“Innovation” has become a big buzzword, not just in education, but in the broader world of work. So which states are doing the most—including when it comes to K-12 schools—to drive innovation?
Massachusetts leads the pack, according to a new analysis released earlier this month by WalletHub, a personal finance website.
Also topping the list: the District of Columbia, Washington state, Maryland, and Virginia. The states still struggling to create an environment for innovation include Mississippi, Louisiana, North Dakota, West Virginia, and Arkansas.
The drum major cannot expect to compete with the quarterback but should not be an outcast. That social environment is not likely to contribute to innovation. A state needs to be nerd-friendly.
In ranking states, the analysis considered 22 factors. Those included a handful related to K-12 education, such as 8th grade math and science performance, Advanced Placement exam participation, and adoption of K-12 computer science standards. And it looked at a data point that has been critical to virtual learning during the pandemic: the share of households with internet access.
It also examined other factors, such as a state’s share of STEM professionals, percentage of science and engineering graduates, and the number of technology companies.
The states that scored top marks on the K-12 indicators, however, were not necessarily in the top five overall. For instance, Colorado and Pennsylvania had the strongest 8th grade math and science performance, followed by Massachusetts, Utah, and New Hampshire. Alabama, Mississippi, New Mexico, California, and Hawaii were the bottom five states in terms of math and science performance.
Florida, meanwhile, has the highest share of public high-school students taking advanced-placement exams, at nearly 52 percent. That is almost four times higher than North Dakota, the lowest at 13.2 percent.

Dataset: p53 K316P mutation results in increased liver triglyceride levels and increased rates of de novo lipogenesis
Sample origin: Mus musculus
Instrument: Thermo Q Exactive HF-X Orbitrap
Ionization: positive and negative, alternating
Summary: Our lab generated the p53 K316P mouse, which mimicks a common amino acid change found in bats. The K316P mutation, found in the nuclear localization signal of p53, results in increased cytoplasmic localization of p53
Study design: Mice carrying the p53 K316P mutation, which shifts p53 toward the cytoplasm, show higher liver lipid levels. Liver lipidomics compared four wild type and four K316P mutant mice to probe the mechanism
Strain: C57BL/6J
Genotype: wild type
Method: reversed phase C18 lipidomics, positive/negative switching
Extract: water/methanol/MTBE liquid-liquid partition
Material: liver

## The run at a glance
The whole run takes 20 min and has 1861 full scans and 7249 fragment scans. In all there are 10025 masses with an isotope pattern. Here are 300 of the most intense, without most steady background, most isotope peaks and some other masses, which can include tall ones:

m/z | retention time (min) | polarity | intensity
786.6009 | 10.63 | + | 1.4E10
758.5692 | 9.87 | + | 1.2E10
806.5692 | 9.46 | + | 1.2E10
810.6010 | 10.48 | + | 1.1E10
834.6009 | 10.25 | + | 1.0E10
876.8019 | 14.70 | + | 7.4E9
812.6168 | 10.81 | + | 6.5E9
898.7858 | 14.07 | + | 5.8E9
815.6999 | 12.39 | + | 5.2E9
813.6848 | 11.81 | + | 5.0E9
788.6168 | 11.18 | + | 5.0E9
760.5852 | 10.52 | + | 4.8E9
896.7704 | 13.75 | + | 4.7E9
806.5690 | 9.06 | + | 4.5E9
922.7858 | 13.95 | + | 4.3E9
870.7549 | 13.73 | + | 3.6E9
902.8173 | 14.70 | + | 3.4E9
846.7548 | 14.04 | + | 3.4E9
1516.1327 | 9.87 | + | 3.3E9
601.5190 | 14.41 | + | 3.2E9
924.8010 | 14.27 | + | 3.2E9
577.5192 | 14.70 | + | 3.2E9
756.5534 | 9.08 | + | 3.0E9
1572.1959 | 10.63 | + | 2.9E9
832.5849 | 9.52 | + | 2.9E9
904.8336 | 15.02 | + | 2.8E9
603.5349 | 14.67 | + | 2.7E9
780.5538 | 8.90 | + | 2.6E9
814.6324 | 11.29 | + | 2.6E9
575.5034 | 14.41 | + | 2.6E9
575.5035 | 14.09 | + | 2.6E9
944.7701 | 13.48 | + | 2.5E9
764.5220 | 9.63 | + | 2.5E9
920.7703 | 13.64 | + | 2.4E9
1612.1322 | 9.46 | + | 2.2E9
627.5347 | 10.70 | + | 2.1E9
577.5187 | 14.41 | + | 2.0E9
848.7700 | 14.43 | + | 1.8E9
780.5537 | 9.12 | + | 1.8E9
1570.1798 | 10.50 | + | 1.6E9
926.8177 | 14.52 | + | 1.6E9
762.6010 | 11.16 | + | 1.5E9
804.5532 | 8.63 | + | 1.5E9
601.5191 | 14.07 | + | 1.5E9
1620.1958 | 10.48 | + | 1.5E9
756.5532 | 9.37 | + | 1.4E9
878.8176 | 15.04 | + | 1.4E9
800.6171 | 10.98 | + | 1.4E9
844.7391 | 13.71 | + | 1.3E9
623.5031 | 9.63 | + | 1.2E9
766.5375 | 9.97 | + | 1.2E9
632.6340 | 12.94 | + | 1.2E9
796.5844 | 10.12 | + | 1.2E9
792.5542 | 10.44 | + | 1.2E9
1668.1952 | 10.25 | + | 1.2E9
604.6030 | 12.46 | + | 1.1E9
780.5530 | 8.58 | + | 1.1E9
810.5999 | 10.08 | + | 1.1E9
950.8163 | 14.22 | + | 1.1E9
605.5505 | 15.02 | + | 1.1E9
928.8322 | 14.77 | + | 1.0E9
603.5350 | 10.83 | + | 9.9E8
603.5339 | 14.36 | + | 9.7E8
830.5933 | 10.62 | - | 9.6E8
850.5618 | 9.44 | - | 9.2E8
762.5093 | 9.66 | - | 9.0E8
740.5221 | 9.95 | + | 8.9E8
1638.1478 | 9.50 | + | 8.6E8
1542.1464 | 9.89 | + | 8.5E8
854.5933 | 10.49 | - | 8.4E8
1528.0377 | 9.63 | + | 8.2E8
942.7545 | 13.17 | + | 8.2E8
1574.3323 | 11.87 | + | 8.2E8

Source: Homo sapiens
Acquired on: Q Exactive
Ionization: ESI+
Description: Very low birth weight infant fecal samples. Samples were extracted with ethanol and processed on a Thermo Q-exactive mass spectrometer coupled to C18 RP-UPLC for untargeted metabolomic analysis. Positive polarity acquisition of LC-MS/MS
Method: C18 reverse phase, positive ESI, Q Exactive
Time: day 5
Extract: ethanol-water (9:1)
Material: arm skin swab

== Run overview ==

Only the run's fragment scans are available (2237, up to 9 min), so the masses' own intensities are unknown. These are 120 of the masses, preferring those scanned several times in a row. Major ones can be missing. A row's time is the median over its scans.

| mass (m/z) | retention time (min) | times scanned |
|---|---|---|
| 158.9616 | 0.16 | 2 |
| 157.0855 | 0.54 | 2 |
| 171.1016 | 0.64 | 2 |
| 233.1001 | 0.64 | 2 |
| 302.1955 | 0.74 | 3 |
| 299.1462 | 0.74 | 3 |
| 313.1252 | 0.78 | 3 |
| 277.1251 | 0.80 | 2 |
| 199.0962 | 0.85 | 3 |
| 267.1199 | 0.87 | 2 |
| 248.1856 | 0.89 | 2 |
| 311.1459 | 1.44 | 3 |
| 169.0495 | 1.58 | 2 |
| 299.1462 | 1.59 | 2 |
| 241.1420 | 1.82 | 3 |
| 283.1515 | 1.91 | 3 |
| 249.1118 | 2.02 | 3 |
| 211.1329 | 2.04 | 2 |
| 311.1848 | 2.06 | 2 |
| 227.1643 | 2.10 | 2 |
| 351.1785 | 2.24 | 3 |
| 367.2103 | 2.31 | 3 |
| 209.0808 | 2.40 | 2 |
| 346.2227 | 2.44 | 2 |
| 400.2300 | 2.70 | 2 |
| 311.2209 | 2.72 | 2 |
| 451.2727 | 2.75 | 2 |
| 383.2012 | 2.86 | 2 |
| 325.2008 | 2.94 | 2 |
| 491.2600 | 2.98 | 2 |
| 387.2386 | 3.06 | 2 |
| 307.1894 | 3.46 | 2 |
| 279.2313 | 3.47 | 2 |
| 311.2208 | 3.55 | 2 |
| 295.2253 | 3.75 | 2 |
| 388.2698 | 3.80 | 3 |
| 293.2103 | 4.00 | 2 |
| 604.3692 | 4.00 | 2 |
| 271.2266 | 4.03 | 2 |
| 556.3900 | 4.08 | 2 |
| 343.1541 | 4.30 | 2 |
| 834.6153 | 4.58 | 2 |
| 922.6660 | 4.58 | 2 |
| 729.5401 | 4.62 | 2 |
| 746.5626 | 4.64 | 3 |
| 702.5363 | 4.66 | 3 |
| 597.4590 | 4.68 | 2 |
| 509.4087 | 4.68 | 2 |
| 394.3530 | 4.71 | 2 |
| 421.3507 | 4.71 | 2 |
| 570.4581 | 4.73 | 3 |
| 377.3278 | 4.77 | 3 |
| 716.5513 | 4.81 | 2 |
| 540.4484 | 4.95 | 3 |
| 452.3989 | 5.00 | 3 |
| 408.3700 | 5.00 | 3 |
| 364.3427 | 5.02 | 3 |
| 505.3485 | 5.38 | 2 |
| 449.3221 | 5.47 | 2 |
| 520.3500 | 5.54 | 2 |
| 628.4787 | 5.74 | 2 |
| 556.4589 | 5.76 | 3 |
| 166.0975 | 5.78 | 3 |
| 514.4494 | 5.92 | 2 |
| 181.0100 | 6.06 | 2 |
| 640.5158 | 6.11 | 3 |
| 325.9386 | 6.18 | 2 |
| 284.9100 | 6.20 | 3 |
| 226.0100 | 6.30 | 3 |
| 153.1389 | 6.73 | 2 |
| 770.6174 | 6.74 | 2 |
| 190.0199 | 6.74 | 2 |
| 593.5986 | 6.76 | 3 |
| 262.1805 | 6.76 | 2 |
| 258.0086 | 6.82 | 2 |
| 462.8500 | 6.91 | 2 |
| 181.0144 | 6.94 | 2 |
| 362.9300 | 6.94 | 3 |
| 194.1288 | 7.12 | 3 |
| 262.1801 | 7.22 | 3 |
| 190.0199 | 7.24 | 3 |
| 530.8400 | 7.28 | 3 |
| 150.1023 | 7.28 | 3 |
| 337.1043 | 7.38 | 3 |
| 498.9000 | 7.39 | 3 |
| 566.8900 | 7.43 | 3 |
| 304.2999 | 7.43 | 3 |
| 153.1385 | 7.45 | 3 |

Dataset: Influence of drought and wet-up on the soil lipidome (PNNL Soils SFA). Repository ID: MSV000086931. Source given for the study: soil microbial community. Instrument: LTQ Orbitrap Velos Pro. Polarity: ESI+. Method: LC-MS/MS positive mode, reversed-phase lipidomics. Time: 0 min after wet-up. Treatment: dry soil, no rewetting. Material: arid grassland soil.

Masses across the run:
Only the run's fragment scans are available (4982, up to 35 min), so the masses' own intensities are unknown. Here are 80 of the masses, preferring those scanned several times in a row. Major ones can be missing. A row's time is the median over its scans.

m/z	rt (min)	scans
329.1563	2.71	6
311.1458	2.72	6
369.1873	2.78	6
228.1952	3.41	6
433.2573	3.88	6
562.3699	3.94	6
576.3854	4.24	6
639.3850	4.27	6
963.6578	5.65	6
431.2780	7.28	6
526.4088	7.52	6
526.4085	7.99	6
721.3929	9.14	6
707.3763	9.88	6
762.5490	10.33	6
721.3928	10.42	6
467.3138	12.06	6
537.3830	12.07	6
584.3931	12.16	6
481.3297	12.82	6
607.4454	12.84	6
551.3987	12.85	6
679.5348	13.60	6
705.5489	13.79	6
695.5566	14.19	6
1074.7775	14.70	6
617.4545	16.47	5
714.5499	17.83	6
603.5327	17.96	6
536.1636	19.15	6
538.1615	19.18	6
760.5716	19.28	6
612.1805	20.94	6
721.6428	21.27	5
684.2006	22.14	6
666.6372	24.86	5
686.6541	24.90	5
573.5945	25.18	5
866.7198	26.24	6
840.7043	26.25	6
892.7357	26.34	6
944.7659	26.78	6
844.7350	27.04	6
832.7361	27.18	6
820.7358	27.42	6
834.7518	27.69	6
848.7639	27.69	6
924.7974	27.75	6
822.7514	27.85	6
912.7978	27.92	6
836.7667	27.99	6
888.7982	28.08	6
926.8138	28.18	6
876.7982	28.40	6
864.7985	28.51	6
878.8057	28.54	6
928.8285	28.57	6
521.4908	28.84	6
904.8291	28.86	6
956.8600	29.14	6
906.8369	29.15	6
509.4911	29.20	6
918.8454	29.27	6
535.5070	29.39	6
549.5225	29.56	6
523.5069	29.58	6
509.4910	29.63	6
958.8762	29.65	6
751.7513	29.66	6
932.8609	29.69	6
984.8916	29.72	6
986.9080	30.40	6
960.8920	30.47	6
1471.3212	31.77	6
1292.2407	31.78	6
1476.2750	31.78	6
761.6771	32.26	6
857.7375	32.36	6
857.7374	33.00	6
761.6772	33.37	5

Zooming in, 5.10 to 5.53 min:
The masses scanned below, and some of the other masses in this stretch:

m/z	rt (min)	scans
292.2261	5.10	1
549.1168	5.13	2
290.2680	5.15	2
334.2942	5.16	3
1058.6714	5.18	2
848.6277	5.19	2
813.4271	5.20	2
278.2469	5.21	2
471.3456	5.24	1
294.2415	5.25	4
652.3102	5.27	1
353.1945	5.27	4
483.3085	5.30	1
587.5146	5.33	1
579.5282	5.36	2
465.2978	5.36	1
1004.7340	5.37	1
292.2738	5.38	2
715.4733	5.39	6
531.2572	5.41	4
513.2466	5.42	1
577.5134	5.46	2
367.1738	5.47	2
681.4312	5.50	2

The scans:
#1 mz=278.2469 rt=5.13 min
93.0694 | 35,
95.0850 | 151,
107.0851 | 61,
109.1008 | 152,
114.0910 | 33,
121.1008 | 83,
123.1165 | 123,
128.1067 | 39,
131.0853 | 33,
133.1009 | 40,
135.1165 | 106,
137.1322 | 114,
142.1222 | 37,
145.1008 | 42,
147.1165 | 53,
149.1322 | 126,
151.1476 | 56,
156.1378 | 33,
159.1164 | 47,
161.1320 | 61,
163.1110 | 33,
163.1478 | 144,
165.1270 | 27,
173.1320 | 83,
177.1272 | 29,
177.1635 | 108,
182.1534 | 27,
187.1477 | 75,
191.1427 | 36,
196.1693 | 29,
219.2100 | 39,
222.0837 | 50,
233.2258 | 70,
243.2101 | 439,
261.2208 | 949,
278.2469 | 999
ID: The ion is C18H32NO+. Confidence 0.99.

So how can policymakers, educators, and others help encourage innovation? For one thing, if states want students to growup and become change agents, they will need to make sure they have knowledge that extends beyond just the obvious techie fields.
“Since we are experiencing a digital transformation, individuals should have an open-minded approach to learning new technologies and new business trends,” Jae Hyeung Kang, an associate professor at Oakland University in Rochester, Mich., said in a statement that was included with the report. “However, I believe that it is also important for them to understand foundational knowledge such as philosophy and mathematics.”
Meg Blume-Kohot, an assistant professor at Gettysburg College in Pennsylvania, suggested that states make post-secondary education more accessible to help encourage would-be trailblazers.
“Subsidies to lower tuition prices at community colleges would help future innovators gain the background knowledge they need to innovate, while also (if coupled with regional industry-friendly curriculum to meet local needs) providing individuals with opportunities to retrain on needed and valued skills in local economies,” she wrote in the statement that accompanied the report.
And Larry Allen, a retired professor of economics at Lamar University in Beaumont, Texas, suggests states should work to make sure schools create educational cultures that make all people feel welcome.
“If the children of educated parents feel less accepted, they move away,” he said in the statement with the report. “The drum major cannot expect to compete with the quarterback but should not be an outcast. That social environment is not likely to contribute to innovation. It is a brain drain. A state needs to be nerd-friendly.”